Meat & Livestock News

Rebuilding a Resilient US Cattle Herd: A Fresh Perspective


  • The US cattle industry must focus on rebuilding a resilient herd amidst challenges like labour shortages and sustainability efforts, with a strong demand for beef but lower per capita supplies.
  • Rabobank’s report emphasises the need for adaptability, predicting higher beef prices and advocating for a more efficient, drought-resistant herd.
  • A successful rebuild requires a collaborative supply chain approach and balancing cow numbers with packing capacity, amidst increasing government involvement.

The US cattle industry is at a crossroads, facing the challenge of rebuilding its herd with resilience at the forefront. A recent Rabobank report sheds light on this issue, emphasising the importance of adaptability in the face of uncertainties such as labour shortages, sustainability efforts, legal hurdles, and regulatory pressures.

Lance Zimmerman, a senior analyst at Rabobank, points out that while demand for beef remains strong, the supply per capita is dwindling, pushing market prices up.

For decades, the industry has been successful in boosting demand. Now, according to Zimmerman, it’s time to focus on enhancing resilience throughout the supply chain with equal vigour.

Despite a 50-year trend of declining cow numbers against a backdrop of increasing beef production—thanks to advancements in genetics, nutrition, and health management—the industry faces a pivotal moment. Rabobank predicts that beef prices for consumers, as well as cattle markets, will rise until 2026, assuming costs can be reduced and producers are incentivised to rebuild the herd over several years.

Drought has been identified as the most significant challenge to US cattle management in the last twenty years. Zimmerman advocates for the development of a more efficient and drought-resistant cow herd over the coming decade. He believes that after three years of intense culling, the phase of herd liquidation is concluding, allowing producers to concentrate on rebuilding with the youngest and most productive cows.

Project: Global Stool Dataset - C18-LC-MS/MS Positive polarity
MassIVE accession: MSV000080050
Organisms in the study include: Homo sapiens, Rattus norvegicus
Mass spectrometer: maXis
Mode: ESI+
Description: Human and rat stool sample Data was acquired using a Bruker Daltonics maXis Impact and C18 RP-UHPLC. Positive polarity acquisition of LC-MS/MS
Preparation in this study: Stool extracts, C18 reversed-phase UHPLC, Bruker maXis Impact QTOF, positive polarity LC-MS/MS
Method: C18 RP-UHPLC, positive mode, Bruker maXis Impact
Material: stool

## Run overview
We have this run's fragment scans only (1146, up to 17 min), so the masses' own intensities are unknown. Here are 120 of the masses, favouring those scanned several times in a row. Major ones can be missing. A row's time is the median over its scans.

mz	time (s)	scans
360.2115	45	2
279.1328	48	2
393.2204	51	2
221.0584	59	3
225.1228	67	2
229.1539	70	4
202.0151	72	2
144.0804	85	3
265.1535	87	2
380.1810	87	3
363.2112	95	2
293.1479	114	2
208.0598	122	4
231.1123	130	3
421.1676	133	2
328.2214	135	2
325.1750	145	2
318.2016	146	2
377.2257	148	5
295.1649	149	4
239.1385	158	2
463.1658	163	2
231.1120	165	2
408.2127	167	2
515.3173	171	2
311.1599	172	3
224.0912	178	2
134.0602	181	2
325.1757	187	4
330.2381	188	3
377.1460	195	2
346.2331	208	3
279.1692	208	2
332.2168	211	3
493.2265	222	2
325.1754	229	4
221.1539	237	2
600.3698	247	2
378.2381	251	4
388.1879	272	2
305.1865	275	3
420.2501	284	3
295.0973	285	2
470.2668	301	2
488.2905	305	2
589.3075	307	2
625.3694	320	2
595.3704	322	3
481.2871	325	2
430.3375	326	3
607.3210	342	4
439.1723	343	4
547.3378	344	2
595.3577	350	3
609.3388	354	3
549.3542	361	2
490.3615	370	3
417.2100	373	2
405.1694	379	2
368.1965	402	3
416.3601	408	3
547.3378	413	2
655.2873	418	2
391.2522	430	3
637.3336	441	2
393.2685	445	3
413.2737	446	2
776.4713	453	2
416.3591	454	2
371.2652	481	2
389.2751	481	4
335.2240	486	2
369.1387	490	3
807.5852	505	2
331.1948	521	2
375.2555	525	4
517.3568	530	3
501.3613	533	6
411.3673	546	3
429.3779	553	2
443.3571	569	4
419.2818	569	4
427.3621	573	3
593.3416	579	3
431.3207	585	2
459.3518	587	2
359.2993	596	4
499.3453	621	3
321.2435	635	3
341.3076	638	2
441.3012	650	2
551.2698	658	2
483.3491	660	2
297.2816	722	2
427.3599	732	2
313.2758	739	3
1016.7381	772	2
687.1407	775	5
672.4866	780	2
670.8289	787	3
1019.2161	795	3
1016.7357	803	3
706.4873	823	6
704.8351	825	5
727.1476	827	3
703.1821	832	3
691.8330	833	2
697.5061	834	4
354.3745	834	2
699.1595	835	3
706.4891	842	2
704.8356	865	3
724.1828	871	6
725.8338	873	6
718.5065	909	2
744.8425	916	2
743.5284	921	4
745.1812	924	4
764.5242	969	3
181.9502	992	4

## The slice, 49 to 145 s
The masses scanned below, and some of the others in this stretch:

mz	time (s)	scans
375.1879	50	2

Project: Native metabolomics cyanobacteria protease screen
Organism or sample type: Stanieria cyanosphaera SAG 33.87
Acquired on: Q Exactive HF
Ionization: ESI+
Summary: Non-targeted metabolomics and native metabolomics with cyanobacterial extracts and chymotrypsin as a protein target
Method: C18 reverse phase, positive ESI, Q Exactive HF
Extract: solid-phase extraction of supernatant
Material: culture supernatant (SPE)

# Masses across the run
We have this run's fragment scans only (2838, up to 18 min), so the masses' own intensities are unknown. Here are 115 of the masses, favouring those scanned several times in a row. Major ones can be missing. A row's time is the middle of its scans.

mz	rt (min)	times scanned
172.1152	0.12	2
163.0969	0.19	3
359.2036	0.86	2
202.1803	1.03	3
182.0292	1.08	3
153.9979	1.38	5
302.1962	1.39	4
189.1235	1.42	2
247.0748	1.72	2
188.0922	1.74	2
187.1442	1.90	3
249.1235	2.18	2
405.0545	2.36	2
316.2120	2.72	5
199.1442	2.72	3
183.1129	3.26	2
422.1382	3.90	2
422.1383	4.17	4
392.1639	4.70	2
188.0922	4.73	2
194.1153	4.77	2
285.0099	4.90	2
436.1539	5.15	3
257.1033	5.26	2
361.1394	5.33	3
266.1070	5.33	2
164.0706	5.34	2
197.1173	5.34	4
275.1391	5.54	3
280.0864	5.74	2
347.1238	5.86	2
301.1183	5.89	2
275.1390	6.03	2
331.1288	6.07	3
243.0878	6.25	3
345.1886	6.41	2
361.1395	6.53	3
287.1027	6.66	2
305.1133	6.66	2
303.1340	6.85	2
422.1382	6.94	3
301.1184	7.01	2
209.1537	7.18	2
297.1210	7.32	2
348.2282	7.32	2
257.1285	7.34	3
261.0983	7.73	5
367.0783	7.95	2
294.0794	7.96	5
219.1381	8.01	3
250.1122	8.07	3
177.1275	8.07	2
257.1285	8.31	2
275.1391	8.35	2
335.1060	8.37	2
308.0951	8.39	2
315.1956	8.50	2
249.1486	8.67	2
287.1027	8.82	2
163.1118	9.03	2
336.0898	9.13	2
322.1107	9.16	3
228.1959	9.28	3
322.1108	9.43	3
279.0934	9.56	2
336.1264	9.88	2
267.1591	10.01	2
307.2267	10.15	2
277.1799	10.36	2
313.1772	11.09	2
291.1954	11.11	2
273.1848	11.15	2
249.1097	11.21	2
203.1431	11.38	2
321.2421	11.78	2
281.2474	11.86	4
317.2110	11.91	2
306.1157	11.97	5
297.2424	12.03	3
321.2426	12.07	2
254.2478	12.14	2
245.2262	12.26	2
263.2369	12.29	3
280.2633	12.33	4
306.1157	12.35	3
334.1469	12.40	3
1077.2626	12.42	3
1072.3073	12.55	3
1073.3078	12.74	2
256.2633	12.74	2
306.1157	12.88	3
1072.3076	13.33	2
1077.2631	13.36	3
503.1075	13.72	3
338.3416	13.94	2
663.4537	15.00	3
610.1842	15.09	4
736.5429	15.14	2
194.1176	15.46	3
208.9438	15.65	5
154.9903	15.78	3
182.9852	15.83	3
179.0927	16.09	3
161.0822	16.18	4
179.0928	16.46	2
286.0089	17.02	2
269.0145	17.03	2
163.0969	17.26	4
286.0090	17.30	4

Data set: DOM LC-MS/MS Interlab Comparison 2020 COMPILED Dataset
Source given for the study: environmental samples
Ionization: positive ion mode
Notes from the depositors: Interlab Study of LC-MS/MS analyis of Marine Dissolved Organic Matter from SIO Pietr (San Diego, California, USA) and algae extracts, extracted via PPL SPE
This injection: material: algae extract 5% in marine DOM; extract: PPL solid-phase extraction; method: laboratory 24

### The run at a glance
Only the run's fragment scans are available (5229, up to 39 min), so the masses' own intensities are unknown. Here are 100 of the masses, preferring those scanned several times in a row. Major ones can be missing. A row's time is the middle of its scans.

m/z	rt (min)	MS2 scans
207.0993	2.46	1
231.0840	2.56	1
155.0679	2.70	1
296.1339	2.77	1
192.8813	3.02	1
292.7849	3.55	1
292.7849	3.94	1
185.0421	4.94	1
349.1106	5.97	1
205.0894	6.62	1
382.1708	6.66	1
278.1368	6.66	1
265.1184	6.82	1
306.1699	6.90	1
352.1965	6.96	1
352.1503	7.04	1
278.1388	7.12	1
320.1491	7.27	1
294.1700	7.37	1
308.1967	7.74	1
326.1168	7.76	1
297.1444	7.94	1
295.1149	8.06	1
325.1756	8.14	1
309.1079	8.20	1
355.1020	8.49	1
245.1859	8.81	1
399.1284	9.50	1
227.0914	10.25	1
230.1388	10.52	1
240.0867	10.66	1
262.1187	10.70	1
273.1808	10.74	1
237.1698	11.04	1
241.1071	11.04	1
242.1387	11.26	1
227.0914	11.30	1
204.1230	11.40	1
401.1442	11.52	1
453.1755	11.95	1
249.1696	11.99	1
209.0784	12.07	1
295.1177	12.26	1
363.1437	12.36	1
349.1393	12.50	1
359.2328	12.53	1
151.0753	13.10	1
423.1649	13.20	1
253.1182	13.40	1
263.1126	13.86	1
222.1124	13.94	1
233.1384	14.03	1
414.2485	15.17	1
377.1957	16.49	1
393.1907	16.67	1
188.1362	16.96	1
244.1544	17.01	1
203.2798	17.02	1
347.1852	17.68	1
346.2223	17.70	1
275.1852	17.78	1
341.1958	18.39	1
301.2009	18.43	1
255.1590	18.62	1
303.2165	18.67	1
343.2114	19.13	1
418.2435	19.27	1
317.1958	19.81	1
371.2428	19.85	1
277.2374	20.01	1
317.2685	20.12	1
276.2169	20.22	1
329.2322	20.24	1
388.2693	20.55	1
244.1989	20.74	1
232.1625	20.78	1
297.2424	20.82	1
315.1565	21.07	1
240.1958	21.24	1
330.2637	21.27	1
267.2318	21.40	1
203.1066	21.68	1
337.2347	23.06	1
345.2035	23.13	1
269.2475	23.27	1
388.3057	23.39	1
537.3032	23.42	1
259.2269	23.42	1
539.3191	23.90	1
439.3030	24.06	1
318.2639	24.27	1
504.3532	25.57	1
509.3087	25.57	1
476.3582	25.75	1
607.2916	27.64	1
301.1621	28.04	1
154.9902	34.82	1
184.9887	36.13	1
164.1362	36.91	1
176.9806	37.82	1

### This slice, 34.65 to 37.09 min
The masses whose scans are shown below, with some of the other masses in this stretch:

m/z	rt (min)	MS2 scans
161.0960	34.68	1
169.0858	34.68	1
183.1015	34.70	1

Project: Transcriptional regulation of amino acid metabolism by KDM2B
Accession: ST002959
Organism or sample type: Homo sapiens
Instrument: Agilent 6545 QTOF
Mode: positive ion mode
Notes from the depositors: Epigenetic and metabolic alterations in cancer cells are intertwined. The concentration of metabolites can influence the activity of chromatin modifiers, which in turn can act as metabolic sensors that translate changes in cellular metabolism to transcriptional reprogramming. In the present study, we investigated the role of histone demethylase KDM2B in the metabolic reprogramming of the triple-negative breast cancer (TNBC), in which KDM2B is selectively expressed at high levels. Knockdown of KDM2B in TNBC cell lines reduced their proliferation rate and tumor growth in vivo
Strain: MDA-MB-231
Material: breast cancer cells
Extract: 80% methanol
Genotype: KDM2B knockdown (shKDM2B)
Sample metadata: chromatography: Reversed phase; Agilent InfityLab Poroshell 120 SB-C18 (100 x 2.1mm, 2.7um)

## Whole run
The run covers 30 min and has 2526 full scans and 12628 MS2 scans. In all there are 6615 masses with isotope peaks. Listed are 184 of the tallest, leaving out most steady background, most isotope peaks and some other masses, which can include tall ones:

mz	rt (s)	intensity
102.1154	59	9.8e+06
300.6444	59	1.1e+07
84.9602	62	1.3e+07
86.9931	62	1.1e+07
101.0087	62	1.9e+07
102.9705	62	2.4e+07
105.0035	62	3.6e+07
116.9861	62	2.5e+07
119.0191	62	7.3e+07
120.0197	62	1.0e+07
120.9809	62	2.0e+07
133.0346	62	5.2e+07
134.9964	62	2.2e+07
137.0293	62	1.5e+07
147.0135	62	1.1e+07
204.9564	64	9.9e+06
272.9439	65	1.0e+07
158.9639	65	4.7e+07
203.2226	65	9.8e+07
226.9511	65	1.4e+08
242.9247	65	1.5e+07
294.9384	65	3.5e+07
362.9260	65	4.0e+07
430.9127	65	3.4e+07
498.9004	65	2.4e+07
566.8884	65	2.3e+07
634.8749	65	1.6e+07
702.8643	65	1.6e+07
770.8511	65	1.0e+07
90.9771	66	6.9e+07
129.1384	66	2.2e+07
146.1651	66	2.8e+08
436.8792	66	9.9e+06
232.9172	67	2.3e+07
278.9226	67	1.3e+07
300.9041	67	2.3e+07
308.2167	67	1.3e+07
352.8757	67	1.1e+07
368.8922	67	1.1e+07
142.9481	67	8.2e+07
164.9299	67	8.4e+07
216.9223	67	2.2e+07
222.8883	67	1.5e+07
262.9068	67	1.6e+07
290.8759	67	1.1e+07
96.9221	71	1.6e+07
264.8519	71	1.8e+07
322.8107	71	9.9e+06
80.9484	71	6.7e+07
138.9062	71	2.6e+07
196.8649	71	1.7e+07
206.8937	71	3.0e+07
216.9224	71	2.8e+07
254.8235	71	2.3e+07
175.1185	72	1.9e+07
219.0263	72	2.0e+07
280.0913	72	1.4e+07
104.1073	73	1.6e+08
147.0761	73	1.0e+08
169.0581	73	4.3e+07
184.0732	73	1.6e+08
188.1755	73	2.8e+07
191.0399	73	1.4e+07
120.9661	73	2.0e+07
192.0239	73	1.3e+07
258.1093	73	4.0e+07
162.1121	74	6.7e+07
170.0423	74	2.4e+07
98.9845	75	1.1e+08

However, Zimmerman cautions against expecting rapid herd growth, similar to the period from 2014 to 2019. Instead, he suggests that stabilisation by 2024 and gradual rebuilding by 2025 are more realistic outcomes. The future likely holds a slower pace of herd rebuilding in the next cattle cycle.

A crucial strategy for a successful herd rebuild, as per Rabobank, involves enhancing vertical coordination within the supply chain. Zimmerman advocates for a collaborative approach that transcends the traditional commodity mindset, promoting shared production risk, value creation, and market positioning among all stakeholders.

Balancing cow numbers with packing capacity presents another challenge. With cattle numbers at their lowest since 1952 and an expanding processing sector, the industry must navigate these dynamics carefully. Zimmerman highlights the growing trend of government involvement, suggesting that lobbying, coalition building, and grant writing could play significant roles in bolstering beef supply chain resilience.